Read more about the development of a vaccine against the novel coronavirus.

Flu shot offers no protection from novel coronavirus

There is no evidence that people who have had the flu shot are more susceptible to the novel coronavirus. Having a flu shot does not weaken your immune system. Similarly, there is no evidence that the flu shot itself increases the risk of catching COVID-19. Also, a flu shot does not affect how severe the symptoms are if you do become ill.

Herd immunity and the Dutch response to COVID-19

The Dutch policy in response to COVID-19 is aimed at maintaining the Dutch healthcare system and protecting vulnerable groups in society. The Dutch Government has introduced far-reaching measures to prevent the novel coronavirus from continuing to spread. There are no measures that can currently cause the virus to vanish within the near future. Most people who have had the novel coronavirus recover. The World Health Organization (WHO) has stated that antibodies are still present in the blood for at least one month after recovery. That means that the Netherlands is building up immunity to the disease. That is not a goal, but a consequence of the fact that the novel coronavirus is present in the Netherlands. It has also become apparent that a more severe course of illness due to infection with the novel coronavirus leads to a corresponding increase in the amount of antibodies in the blood. People who have only mild symptoms develop fewer antibodies. As a result, there is some doubt about whether people with mild symptoms will build up sufficient immunity against the novel coronavirus, and whether they may possibly be able to become infected and/or transmit the virus a second time. This possibility is currently being investigated. Dutch policy is constantly being updated based on the latest insights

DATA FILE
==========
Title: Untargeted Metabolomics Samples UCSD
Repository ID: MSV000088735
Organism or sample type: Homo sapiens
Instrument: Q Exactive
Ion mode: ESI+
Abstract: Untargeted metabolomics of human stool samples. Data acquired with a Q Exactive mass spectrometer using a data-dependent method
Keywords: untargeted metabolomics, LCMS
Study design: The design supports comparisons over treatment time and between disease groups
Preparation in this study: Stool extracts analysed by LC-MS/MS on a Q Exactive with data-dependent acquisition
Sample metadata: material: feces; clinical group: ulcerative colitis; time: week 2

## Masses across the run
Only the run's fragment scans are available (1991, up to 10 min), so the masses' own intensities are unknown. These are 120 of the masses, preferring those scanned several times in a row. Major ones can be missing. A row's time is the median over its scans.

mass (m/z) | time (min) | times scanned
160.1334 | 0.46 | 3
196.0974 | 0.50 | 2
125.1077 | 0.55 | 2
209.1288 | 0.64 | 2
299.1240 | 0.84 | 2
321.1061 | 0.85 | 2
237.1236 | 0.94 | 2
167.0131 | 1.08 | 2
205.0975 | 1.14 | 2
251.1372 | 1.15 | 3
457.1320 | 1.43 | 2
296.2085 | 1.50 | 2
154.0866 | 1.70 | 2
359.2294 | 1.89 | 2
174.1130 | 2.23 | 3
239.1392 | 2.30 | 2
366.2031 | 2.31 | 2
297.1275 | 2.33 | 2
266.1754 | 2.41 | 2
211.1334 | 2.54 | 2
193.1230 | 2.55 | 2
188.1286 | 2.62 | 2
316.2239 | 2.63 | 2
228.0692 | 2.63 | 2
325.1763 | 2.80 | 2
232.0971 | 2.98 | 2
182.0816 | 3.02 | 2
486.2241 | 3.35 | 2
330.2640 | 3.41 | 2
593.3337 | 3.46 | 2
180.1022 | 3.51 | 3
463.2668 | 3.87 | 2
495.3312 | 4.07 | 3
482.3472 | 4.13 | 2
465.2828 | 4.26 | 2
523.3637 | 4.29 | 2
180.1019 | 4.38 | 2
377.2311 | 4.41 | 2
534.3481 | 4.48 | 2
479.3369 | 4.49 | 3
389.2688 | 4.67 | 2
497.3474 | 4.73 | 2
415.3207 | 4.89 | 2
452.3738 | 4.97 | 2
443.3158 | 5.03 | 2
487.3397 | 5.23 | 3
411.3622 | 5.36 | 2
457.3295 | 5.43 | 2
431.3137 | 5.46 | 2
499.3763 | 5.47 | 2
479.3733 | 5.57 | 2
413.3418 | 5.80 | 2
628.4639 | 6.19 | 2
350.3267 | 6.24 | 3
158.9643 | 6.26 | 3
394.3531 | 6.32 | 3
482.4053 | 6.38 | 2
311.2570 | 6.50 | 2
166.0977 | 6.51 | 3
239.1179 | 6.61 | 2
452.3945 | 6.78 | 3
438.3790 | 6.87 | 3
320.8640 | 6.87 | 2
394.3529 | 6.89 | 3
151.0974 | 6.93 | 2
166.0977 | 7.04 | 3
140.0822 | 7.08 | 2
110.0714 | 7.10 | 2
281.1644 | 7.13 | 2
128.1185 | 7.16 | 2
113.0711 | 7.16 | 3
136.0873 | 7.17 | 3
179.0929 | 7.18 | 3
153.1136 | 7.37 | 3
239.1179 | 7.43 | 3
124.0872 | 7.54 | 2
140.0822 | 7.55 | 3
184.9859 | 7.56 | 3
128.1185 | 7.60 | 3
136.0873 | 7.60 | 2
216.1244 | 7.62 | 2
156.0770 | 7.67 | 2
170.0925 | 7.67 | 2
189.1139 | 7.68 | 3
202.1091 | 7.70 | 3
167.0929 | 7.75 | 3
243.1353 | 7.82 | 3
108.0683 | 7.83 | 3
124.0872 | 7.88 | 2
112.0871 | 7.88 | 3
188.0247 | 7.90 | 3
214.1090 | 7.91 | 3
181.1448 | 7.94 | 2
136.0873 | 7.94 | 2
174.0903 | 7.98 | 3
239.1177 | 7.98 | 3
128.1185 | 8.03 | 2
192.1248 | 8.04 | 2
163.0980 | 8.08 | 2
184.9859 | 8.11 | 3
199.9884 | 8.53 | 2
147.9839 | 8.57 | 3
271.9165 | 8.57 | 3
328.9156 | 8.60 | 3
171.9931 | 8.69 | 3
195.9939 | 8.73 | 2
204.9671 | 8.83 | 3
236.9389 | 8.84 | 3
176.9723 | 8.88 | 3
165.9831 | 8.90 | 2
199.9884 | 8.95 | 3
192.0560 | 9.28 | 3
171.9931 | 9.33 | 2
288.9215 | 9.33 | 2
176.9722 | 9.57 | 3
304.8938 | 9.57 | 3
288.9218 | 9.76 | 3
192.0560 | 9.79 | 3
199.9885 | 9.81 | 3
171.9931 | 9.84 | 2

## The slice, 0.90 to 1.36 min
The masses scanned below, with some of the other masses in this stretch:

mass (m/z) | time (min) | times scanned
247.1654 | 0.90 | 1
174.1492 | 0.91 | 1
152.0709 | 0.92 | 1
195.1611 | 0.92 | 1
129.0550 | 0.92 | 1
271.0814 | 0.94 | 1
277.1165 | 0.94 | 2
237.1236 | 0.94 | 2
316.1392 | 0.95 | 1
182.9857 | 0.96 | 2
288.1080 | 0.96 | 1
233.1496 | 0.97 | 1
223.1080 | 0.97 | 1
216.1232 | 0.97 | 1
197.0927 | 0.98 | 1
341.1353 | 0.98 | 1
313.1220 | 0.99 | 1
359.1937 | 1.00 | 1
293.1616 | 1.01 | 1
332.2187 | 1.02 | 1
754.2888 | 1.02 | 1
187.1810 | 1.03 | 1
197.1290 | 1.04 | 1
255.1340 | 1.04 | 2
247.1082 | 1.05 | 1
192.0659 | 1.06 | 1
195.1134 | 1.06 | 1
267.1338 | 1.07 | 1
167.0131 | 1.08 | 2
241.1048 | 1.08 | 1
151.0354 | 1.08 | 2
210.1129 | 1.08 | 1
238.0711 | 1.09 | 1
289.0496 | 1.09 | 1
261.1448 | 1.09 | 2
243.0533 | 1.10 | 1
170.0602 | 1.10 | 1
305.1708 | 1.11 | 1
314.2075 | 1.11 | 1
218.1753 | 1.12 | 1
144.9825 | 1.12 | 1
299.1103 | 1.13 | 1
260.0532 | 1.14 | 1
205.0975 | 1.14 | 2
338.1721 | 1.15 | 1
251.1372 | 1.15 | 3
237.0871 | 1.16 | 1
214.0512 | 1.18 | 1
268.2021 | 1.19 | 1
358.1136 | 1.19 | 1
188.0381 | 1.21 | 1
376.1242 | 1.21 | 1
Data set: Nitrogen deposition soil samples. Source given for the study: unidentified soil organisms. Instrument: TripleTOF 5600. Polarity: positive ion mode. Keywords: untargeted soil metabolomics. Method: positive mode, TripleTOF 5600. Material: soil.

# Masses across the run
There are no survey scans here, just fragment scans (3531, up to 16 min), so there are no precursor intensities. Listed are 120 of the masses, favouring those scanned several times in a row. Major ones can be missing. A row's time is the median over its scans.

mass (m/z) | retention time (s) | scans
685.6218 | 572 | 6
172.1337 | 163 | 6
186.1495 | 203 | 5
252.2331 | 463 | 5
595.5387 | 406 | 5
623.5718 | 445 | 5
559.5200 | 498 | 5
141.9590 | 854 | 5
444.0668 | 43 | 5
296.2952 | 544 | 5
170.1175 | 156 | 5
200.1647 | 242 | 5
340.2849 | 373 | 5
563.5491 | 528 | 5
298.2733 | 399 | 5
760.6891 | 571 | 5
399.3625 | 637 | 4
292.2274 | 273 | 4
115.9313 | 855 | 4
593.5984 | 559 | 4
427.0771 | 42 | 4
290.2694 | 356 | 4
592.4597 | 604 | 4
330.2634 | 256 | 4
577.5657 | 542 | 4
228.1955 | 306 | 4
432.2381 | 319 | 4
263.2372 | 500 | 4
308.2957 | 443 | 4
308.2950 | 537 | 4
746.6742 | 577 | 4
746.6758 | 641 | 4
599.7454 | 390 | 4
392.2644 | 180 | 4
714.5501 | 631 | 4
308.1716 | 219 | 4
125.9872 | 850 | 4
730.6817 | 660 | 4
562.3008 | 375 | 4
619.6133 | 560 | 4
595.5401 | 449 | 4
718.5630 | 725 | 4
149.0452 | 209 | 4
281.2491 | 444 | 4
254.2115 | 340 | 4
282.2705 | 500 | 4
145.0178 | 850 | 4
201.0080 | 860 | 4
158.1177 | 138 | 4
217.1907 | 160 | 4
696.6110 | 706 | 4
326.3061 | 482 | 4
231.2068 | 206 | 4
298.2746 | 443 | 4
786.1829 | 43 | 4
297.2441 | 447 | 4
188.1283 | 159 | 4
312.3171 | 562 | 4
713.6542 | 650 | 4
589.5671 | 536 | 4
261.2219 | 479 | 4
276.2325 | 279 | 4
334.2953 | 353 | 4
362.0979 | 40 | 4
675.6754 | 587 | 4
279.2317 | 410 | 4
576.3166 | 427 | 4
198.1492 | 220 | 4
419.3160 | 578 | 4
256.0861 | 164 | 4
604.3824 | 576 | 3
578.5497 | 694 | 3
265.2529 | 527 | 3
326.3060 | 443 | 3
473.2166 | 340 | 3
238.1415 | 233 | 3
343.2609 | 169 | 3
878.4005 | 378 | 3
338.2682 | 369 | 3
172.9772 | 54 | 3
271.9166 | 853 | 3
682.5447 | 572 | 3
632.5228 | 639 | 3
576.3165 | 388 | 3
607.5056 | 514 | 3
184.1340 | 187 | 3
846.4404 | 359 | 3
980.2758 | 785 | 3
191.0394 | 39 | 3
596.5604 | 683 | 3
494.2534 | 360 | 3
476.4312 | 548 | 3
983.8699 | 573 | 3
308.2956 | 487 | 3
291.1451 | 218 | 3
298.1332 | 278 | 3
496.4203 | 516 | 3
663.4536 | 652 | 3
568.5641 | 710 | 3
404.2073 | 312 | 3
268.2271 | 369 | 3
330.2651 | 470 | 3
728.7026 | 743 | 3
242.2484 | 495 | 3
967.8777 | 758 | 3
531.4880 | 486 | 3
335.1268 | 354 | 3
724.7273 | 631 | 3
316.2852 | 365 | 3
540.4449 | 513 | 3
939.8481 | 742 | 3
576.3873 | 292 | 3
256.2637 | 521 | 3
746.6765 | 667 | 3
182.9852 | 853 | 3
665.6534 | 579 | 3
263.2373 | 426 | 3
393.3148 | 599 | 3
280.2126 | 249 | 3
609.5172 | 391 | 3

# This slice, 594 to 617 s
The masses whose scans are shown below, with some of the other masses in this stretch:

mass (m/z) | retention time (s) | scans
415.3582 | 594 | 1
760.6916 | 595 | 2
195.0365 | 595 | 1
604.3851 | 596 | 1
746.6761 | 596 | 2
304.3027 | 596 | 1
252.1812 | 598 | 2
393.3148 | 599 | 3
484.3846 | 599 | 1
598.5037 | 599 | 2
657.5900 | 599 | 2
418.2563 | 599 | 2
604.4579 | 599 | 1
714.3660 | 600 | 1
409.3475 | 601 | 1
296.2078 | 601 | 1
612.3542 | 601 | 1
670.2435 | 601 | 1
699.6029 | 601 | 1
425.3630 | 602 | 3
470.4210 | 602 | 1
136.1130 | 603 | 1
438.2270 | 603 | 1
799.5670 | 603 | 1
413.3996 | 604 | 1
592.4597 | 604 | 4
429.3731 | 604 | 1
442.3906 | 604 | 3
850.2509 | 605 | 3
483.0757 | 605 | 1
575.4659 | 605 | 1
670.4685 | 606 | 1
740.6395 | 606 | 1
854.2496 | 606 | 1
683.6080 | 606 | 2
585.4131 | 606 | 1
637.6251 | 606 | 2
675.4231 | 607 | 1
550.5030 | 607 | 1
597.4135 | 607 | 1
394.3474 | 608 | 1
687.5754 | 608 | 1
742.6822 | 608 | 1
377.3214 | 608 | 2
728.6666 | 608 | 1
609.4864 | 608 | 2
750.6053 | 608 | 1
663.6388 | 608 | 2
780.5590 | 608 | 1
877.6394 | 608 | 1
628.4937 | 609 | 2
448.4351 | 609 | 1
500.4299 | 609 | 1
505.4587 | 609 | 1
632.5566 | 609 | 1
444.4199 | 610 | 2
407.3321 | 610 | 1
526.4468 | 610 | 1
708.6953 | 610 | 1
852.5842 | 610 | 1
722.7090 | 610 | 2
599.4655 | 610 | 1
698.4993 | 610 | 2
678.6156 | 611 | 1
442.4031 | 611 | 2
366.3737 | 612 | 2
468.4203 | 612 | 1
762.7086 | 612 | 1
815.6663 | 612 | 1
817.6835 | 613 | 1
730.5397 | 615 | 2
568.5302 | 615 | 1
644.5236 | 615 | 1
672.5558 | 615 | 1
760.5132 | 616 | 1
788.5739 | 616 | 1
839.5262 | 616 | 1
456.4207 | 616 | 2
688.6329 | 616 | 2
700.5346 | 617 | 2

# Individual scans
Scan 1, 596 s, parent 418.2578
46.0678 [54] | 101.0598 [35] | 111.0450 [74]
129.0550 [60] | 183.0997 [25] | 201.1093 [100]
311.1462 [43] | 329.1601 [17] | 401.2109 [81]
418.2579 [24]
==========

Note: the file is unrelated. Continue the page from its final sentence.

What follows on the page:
How often does COVID-19 occur?

The special page on COVID-19 in graphs (only in Dutch) offers an overview of the development of COVID-19 in the Netherlands. This includes an overview of the total number of patients who have tested positive for the virus and the number of patients who have been hospitalised.

  • We do not know how many people have recovered from COVID-19 at this time. COVID-19 is a notifiable disease, so confirmed cases must be reported. However, it is not required to report that someone has recovered from the disease. A person who is completely symptom-free for 24 hours is considered to be recovered.